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Spring 2022 State Assessments
This fact sheet in both English and Spanish explains the assessments to be given in spring 2022.
At a Glance Spring 2022
This one-page fact sheet in both English and Spanish shows which state assessments students will take in spring 2022 and the total time students in each grade will spend taking tests.
- Information about the PSAT and SAT in Colorado (PDF)
The PSAT and SAT exams, taken by Colorado’s ninth-, 10th- and 11th-graders, are aligned to the Colorado Academic Standards and offer free, high-quality practice tools and scholarship opportunities. Ninth-graders and 10th-graders take the PSAT and 11th-graders take the SAT as the state college-entrance exam.
- Official SAT Practice (PDF)
Khan Academy offers free and personalized test preparation for students.
- Official SAT Practice (PDF)
Frequently Asked Questions
The frequently asked questions are grouped into categories for easier navigation. This section continues to be updated. Please check back often for additional information!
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What are the Colorado Measures of Academic Success assessments?
The Colorado Measures of Academic Success (CMAS) are the state’s common measurement of students’ progress at the end of the school year in English language arts, math, science and social studies.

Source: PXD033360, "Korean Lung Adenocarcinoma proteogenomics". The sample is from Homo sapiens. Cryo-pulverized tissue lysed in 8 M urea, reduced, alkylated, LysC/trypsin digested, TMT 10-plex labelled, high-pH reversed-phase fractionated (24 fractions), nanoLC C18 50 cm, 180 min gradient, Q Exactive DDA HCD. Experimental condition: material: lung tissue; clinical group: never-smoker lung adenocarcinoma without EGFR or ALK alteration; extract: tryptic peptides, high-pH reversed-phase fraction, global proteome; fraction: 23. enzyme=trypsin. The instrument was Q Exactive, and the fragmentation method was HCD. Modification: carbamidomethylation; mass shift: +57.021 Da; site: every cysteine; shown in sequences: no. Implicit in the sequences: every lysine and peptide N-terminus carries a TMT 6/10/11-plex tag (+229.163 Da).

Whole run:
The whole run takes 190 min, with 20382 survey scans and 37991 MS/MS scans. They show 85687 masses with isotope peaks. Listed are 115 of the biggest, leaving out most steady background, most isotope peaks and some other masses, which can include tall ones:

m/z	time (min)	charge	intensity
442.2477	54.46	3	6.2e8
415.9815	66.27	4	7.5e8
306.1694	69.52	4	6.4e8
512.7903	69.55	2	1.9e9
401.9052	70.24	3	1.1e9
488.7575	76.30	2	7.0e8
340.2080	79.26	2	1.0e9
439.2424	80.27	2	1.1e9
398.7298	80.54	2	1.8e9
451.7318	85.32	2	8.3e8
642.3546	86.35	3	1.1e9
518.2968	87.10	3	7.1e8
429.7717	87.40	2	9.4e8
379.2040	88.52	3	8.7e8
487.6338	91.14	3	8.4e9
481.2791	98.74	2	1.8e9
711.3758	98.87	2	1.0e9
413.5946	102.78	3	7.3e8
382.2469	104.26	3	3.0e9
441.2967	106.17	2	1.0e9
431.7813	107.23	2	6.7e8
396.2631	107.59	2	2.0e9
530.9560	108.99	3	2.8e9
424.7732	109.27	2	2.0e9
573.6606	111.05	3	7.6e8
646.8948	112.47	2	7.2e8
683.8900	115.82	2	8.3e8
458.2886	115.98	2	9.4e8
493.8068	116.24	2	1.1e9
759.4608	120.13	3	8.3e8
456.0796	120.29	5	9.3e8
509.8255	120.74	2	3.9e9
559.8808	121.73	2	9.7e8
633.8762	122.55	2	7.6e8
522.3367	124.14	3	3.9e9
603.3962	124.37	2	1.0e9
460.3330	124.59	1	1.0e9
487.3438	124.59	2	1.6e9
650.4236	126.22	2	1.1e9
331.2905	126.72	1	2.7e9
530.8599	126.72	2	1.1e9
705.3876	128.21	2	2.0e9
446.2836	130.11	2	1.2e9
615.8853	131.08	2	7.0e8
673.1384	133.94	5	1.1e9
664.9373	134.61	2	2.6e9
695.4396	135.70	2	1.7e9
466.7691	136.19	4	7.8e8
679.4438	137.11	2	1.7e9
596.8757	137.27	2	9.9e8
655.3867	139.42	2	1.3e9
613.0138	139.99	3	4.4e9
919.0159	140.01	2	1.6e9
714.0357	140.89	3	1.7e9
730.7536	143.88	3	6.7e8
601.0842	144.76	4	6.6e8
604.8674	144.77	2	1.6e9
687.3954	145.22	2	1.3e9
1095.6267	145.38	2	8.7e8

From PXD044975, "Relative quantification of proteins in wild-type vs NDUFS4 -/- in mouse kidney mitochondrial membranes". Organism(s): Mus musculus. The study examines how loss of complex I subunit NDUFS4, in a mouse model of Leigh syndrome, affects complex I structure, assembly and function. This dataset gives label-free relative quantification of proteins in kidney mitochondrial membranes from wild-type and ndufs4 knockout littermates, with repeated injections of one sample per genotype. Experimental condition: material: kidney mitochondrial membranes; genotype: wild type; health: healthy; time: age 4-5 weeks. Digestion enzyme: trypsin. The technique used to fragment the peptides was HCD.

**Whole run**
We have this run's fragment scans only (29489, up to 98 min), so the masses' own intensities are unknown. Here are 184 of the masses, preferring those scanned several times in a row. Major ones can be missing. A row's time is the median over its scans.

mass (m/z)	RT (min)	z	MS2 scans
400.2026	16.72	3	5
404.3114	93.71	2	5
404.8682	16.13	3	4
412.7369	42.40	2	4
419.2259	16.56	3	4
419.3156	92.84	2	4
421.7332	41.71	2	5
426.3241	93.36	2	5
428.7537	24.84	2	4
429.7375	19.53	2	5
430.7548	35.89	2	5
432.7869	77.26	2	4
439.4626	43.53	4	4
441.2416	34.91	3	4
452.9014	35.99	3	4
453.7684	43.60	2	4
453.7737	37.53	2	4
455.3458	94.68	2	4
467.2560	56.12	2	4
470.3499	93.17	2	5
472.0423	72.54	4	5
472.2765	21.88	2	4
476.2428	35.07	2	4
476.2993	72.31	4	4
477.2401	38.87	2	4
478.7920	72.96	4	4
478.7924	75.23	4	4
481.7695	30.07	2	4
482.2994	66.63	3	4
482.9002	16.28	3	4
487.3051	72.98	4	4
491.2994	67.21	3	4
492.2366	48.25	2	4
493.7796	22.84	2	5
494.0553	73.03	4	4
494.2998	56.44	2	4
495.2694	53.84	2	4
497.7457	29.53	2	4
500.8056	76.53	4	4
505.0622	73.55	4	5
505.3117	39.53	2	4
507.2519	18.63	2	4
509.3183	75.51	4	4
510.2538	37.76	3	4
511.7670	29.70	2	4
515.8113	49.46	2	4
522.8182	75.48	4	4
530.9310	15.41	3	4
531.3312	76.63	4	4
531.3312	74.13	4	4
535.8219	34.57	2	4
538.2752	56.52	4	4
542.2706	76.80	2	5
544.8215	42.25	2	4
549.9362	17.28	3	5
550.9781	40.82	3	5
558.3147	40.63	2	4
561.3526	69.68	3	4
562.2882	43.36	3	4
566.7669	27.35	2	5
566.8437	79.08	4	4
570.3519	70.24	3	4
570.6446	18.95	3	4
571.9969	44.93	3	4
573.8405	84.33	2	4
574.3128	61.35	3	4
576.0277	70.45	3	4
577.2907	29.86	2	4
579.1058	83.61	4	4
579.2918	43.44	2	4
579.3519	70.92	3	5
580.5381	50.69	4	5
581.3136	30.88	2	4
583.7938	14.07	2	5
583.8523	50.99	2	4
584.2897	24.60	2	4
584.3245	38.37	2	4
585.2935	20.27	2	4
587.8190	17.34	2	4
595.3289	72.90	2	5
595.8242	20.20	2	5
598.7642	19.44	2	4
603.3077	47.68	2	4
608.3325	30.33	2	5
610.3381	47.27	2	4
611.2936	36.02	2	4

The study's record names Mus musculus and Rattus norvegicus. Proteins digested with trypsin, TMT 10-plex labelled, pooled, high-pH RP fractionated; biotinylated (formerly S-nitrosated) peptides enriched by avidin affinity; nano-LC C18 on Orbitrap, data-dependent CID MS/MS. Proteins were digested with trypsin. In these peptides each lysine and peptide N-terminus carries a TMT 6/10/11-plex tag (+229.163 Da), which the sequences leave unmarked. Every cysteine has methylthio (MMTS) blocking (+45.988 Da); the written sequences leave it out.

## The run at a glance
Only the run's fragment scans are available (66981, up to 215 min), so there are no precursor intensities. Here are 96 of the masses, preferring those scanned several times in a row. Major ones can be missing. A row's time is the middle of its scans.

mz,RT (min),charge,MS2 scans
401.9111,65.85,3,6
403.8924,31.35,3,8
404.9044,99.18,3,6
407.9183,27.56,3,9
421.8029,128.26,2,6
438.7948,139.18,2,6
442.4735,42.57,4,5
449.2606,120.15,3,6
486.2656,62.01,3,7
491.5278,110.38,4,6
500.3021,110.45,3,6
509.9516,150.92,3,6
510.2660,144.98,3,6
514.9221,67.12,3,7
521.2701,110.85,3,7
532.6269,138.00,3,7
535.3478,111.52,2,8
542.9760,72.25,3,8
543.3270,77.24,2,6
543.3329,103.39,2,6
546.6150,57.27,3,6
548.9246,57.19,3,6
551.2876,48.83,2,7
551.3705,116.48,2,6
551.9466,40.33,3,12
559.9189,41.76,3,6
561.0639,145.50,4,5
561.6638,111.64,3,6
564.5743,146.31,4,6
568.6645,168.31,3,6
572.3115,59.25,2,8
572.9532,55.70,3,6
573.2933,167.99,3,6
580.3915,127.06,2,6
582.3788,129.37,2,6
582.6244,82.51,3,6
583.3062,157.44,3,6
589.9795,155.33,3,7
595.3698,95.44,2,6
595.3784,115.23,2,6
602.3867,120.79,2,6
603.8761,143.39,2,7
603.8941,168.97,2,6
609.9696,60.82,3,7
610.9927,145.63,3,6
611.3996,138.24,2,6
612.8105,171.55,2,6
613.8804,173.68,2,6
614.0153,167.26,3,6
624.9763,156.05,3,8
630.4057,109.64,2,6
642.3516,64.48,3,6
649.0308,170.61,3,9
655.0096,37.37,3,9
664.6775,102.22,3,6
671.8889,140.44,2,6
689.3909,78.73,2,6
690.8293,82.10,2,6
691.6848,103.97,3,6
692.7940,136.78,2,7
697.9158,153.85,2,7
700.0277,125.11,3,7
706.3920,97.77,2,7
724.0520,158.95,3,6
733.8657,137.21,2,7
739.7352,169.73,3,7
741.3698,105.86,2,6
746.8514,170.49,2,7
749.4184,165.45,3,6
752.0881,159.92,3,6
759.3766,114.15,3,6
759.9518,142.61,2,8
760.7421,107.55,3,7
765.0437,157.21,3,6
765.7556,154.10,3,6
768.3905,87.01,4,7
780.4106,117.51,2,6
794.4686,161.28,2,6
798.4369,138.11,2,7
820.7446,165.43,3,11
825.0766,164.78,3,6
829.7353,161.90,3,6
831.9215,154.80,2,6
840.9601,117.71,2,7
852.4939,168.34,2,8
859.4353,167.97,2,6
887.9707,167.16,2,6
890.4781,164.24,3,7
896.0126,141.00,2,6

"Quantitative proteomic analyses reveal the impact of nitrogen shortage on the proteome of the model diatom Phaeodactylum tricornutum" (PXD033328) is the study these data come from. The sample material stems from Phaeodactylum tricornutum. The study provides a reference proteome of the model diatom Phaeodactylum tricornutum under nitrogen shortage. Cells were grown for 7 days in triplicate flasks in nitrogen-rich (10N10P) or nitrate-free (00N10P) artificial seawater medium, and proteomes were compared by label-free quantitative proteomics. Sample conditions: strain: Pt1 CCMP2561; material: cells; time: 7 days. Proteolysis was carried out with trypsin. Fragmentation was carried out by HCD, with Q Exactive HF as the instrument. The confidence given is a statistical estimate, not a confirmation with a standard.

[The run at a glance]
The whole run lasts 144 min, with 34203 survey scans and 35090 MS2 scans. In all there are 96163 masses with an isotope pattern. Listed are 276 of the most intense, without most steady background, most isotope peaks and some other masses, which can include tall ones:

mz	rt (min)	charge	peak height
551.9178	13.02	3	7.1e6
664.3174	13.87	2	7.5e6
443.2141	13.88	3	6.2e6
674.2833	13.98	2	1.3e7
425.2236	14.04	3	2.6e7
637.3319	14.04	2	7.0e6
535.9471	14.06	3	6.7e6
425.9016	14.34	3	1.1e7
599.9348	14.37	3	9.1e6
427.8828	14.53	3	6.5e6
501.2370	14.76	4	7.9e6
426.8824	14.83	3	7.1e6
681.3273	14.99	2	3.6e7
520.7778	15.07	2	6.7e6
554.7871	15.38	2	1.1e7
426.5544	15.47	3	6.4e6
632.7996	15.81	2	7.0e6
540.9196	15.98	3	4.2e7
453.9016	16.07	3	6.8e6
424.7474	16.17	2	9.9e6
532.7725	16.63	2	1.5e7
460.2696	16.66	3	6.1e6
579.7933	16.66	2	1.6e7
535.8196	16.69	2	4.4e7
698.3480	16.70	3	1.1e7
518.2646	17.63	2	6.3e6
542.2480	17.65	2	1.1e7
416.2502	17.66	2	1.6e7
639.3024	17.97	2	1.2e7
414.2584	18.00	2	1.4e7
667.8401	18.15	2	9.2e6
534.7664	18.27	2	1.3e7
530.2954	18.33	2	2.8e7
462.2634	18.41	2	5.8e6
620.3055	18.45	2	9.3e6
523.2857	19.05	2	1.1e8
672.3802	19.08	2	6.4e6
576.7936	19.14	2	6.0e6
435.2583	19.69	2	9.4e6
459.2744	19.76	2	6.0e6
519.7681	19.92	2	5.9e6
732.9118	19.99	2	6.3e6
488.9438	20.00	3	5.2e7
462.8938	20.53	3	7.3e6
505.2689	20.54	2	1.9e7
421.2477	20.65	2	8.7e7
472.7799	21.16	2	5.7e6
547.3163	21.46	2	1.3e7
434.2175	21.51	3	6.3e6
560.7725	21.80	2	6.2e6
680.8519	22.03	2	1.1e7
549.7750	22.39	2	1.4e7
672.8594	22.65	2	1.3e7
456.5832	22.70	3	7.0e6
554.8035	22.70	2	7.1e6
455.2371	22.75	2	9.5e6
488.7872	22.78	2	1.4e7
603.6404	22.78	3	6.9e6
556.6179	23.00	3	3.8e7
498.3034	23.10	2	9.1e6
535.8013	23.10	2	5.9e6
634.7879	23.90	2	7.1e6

In a typical year, students in grades three through eight take CMAS tests in math and English language arts. Students in fifth, eighth and 11th grade take the CMAS science assessments. And students in fourth and seventh grade take the CMAS social studies exams.
Will assessments be administered in 2021-22?
Colorado’s typical state assessment schedule will resume again in the spring of 2022 with students in grades three through eight taking both ELA and math tests; students in grades five, eight and 11 will take the science test; and students in grades nine through 11 will take the PSAT/SAT.
Who developed the CMAS assessments?
These assessments are developed collaboratively by Colorado educators, the Colorado Department of Education and Pearson (the assessment contractor).
Why do we need new assessments?
As part of a balanced assessment system, statewide assessments provide valuable information to students, families, schools, districts, the state and taxpayers. A balanced assessment system contains formative assessment practices (quick checks for learning conducted by teachers throughout their class), interim assessments (more formal progress monitoring often conducted several times throughout the year to see how students are progressing), and summative assessments (end of year assessments to find out what students know and can do based on the Colorado Academic Standards).